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Compare and Contrast the Presentation of War in "The Charge of the Light Brigade", "Dulce et Decorum Est" and "After Blenheim".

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Introduction

Compare and Contrast the Presentation of War in "The Charge of the Light Brigade", "Dulce et Decorum Est" and "After Blenheim" For this piece of coursework I will be comparing each of the poems mentioned above to each other and commenting on the way they present war and how it reflects the poet's views on war. Charge of the Light Brigade The story of the poem is about six hundred soldiers who were given the wrong orders by their commanders and were sent to their death because of someone else's mistake. They had been ordered to charge the wrong valley which lead straight into the enemy's guns. In the first stanza when the soldiers are given their orders they don't question them even though they know that they are wrong, "not to make reply... not to reason why". We are told that they know the commands are wrong when we read " someone had blunder'd". In stanza two the soldiers are riding into the cannons that are on all sides of them, " cannon to right of them... cannon to left of them... cannon in front of them." Even though they are getting shot down they continue riding on into the enemy army because that's how disciplined they are. In stanza three the soldiers begin their attack against the enemy with their "sabres bare". They attack their "Cossack and Russian" enemy after riding through the "battery smoke" of the cannons. After this initial attack the Light Brigade retreats but "not the six hundred" as many had already been killed. ...read more.

Middle

In the first stanza Owen uses lots of metaphors, "lame... blind... drunk... deaf", but none of these are true but it makes them sound so tired they have lost all of their senses. This helps with visualising your surrounding as you are marching with the soldiers. In the second stanza when the soldier is dying the metaphor he uses for this is drowning, he describes the gas as "a green sea" and describes the soldier as "drowning" and "floundering". In this metaphor he uses onomatopoeia: "gargling" and "guttering". In the first line of the second stanza, "Gas! Gas! Quick boys," Tennyson doesn't tell you what is happening but makes you think you are there in the middle of it. He continues this in the first line of the last stanza where he directly speaks to "you". "If in some smothering dream, you too could pace..." Everything that follows that line is what you can see happening and you are part of, "behind the wagon we flung him in." In the final few lines he asks you, "my friend", to make up your mind if war is a great thing or a horrible thing. He is also asking Jesse Pope to make up her mind but if you were reading this and didn't know to what it was a response to then he is asking every reader. After Blenheim The first stanza sets the scene of the poem. It is a nice summers evening and Old Kaspar is out watching his grandchildren play. ...read more.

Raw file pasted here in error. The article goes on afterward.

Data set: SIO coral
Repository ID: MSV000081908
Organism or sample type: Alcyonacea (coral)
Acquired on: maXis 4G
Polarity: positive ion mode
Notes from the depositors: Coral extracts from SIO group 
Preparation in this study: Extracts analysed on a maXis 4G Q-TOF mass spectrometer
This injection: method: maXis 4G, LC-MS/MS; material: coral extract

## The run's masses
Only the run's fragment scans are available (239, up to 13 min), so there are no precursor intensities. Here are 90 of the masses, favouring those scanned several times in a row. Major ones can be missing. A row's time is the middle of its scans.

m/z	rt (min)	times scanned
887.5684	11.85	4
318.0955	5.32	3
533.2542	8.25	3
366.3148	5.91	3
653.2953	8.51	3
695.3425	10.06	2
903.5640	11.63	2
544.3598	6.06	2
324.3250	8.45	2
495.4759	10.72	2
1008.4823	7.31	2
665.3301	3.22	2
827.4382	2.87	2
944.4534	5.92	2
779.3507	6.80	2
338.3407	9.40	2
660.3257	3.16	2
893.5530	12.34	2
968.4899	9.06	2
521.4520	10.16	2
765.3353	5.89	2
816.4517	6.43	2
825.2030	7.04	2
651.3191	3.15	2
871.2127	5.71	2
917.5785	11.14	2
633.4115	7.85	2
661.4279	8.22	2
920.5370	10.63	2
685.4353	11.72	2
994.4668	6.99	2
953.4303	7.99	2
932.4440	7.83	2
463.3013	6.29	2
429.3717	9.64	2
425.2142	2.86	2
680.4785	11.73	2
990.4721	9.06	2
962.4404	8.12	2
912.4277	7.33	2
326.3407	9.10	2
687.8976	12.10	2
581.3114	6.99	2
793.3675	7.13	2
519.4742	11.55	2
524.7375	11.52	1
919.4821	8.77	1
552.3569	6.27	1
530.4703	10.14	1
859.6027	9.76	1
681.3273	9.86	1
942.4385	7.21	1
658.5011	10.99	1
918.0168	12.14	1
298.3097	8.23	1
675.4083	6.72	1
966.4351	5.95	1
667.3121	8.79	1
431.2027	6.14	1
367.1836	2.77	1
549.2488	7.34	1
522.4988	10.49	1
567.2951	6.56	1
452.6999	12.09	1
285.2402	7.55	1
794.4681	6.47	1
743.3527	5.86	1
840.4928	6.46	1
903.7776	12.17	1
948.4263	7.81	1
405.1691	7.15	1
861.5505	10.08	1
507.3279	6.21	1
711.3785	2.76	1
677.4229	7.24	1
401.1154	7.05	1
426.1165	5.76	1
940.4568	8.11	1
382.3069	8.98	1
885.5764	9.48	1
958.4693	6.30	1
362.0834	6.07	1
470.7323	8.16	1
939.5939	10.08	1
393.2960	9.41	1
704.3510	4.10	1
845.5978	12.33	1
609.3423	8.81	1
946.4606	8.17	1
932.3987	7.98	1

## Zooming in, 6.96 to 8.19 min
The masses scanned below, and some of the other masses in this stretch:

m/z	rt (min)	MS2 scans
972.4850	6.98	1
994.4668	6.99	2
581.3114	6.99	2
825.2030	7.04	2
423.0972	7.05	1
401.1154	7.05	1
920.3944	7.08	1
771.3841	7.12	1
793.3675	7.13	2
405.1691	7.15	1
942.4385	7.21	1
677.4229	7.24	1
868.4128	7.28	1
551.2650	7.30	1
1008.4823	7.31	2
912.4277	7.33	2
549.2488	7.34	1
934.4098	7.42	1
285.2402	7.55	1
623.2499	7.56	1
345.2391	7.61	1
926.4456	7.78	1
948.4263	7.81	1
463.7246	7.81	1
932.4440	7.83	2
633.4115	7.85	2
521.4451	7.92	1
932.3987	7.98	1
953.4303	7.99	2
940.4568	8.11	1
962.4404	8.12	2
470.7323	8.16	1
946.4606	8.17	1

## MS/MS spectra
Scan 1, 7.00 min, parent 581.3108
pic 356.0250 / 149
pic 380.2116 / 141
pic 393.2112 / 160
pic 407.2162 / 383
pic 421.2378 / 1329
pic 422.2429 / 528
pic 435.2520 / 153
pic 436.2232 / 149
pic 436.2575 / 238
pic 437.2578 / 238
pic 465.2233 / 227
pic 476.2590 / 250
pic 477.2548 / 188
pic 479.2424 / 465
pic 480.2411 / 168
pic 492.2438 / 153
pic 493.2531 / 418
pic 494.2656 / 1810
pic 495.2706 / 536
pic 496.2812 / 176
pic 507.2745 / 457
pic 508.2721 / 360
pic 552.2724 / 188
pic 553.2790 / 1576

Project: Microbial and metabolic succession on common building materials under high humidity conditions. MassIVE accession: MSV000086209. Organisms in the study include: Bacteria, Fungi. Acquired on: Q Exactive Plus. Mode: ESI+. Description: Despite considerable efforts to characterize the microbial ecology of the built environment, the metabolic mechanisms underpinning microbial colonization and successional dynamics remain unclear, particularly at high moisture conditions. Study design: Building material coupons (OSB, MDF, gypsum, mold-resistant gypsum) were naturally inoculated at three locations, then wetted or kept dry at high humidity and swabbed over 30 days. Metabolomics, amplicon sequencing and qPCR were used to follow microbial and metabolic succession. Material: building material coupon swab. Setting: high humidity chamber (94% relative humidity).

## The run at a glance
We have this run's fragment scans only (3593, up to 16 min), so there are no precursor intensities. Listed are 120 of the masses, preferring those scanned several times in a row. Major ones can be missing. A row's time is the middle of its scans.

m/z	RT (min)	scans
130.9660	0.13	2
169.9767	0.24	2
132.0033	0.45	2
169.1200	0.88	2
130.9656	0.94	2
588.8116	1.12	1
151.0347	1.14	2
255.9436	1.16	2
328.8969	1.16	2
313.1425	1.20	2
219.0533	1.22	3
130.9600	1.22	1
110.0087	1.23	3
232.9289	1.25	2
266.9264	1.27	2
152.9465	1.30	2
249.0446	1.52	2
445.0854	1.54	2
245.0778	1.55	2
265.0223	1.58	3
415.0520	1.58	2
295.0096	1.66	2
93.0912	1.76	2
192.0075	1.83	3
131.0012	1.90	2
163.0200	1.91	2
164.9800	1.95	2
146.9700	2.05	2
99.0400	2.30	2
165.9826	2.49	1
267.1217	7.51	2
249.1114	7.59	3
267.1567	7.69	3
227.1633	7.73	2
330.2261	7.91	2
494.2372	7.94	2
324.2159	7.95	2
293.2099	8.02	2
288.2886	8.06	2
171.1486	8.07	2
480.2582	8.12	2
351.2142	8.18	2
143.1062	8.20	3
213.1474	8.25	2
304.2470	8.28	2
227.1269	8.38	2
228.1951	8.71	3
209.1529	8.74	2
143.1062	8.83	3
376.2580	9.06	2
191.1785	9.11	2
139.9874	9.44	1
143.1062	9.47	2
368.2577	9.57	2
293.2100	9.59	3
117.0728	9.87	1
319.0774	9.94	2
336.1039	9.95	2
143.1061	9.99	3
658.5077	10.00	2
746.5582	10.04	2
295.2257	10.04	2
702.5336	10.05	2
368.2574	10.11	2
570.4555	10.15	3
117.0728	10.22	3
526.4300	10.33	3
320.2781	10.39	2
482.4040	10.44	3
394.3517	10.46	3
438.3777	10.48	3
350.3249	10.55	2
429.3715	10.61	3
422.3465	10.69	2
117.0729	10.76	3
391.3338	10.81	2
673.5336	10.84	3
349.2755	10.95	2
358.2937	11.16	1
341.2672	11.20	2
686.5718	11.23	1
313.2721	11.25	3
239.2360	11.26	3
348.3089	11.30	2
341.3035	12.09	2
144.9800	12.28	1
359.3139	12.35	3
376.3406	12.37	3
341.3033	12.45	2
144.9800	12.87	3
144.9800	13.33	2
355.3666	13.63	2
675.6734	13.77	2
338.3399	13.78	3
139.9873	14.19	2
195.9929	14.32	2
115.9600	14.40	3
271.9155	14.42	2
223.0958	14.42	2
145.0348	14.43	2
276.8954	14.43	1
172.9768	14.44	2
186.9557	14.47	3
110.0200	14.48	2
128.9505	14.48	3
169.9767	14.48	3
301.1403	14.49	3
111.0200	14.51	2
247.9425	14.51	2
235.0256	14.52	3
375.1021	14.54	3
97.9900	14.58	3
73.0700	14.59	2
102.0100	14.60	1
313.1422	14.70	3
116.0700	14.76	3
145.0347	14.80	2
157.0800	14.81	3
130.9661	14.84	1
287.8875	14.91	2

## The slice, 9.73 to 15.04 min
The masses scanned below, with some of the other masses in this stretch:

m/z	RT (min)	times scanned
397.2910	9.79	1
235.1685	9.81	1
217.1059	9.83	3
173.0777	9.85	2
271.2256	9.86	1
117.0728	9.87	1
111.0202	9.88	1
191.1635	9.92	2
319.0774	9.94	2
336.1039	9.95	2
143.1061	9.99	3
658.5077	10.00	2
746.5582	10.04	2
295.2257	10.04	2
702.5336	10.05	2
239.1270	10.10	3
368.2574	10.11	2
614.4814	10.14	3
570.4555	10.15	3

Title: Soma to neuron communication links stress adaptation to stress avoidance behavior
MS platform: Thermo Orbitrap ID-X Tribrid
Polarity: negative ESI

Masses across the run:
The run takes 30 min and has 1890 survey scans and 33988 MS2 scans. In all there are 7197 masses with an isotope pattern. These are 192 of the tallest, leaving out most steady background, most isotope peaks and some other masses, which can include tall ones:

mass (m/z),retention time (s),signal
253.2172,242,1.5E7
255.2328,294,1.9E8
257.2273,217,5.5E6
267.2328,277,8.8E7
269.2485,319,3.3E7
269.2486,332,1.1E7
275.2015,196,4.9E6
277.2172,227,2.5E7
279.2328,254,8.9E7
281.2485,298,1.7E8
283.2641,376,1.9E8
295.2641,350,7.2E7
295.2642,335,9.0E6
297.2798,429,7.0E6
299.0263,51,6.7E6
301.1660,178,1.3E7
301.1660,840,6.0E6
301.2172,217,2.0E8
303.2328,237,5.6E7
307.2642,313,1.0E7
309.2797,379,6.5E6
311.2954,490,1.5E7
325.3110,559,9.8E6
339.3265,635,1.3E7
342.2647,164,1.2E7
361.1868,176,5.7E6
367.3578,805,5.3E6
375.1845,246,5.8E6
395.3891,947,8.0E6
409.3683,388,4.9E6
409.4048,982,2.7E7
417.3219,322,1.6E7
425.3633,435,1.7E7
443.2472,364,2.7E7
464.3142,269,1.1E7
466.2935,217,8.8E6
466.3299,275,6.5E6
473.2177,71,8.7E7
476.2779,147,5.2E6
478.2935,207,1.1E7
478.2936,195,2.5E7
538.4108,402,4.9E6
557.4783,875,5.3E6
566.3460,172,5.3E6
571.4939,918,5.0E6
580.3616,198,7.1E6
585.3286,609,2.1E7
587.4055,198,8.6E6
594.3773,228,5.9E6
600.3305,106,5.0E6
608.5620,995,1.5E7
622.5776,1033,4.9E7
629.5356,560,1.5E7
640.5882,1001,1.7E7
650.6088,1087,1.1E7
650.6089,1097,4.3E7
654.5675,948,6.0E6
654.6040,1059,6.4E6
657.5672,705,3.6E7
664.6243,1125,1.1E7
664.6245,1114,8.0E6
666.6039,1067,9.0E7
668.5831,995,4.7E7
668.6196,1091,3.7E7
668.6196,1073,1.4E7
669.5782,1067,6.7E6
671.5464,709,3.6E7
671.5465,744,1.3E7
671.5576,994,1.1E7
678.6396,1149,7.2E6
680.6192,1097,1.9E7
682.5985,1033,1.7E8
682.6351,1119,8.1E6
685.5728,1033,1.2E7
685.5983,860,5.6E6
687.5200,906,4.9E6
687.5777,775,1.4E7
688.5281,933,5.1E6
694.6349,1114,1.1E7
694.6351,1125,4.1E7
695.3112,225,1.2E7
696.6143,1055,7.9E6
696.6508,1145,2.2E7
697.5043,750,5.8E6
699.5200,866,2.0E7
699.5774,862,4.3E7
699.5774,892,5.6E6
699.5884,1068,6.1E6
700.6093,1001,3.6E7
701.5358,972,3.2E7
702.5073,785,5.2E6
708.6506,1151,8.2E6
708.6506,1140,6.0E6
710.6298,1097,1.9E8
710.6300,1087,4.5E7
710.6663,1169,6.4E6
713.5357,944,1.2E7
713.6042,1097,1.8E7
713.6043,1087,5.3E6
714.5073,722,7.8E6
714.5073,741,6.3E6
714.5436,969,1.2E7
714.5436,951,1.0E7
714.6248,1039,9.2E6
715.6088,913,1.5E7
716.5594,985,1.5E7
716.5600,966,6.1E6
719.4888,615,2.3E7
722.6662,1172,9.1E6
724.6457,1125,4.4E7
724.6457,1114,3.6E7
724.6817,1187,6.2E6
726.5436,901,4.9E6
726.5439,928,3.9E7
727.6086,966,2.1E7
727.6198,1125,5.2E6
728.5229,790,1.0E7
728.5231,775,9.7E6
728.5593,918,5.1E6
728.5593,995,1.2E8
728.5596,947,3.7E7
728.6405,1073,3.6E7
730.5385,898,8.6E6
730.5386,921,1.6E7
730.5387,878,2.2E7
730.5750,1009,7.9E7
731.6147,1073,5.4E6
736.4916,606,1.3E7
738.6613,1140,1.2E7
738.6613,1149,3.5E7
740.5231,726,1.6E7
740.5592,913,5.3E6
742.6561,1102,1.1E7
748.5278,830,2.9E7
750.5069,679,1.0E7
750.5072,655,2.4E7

Conclusion

O the wild charge they made..." shows us this. "Dulce et..." is written in response to a poem Jessie Pope wrote encouraging young men to join the army. It shows the nightmare of war, "If you could hear at every jolt, the blood come gargling from the froth-corrupted lungs..." I think "After Blenheim" was written to tell us of the sacrifices that have to be made in order to gain a victory in war. It tells us of some of the horrible things that happen like "and many a childing mother then... and new-born baby died... But things like that, you know, must be... At every famous victory." It shows the attitude of the poet; he doesn't mind all that destruction that goes along with war. Each poem also has a different message about war; "...Light Brigade..." glorifies war and says it is the most honourable way to die, "Honour the charge they made! Honour the Light Brigade... Noble Six hundred!" "Dulce et..." tells of how horrible war is and how bad a way it is to die and it is anything but honourable to die in battle or if you don't die how horrible the nightmares of battle are, "In all my dreams before my helpless sight... He plunges at me, guttering, choking, drowning." "After Blenheim" was written warning us about the sacrifices of war but not to worry as it is all needed for a victory, "Why, 'twas a very wicked thing! Said little Wilhelmine; Nay... Nay... my little girl, quoth he, It was a famous victory." 1 Charles Millar 11W ...read more.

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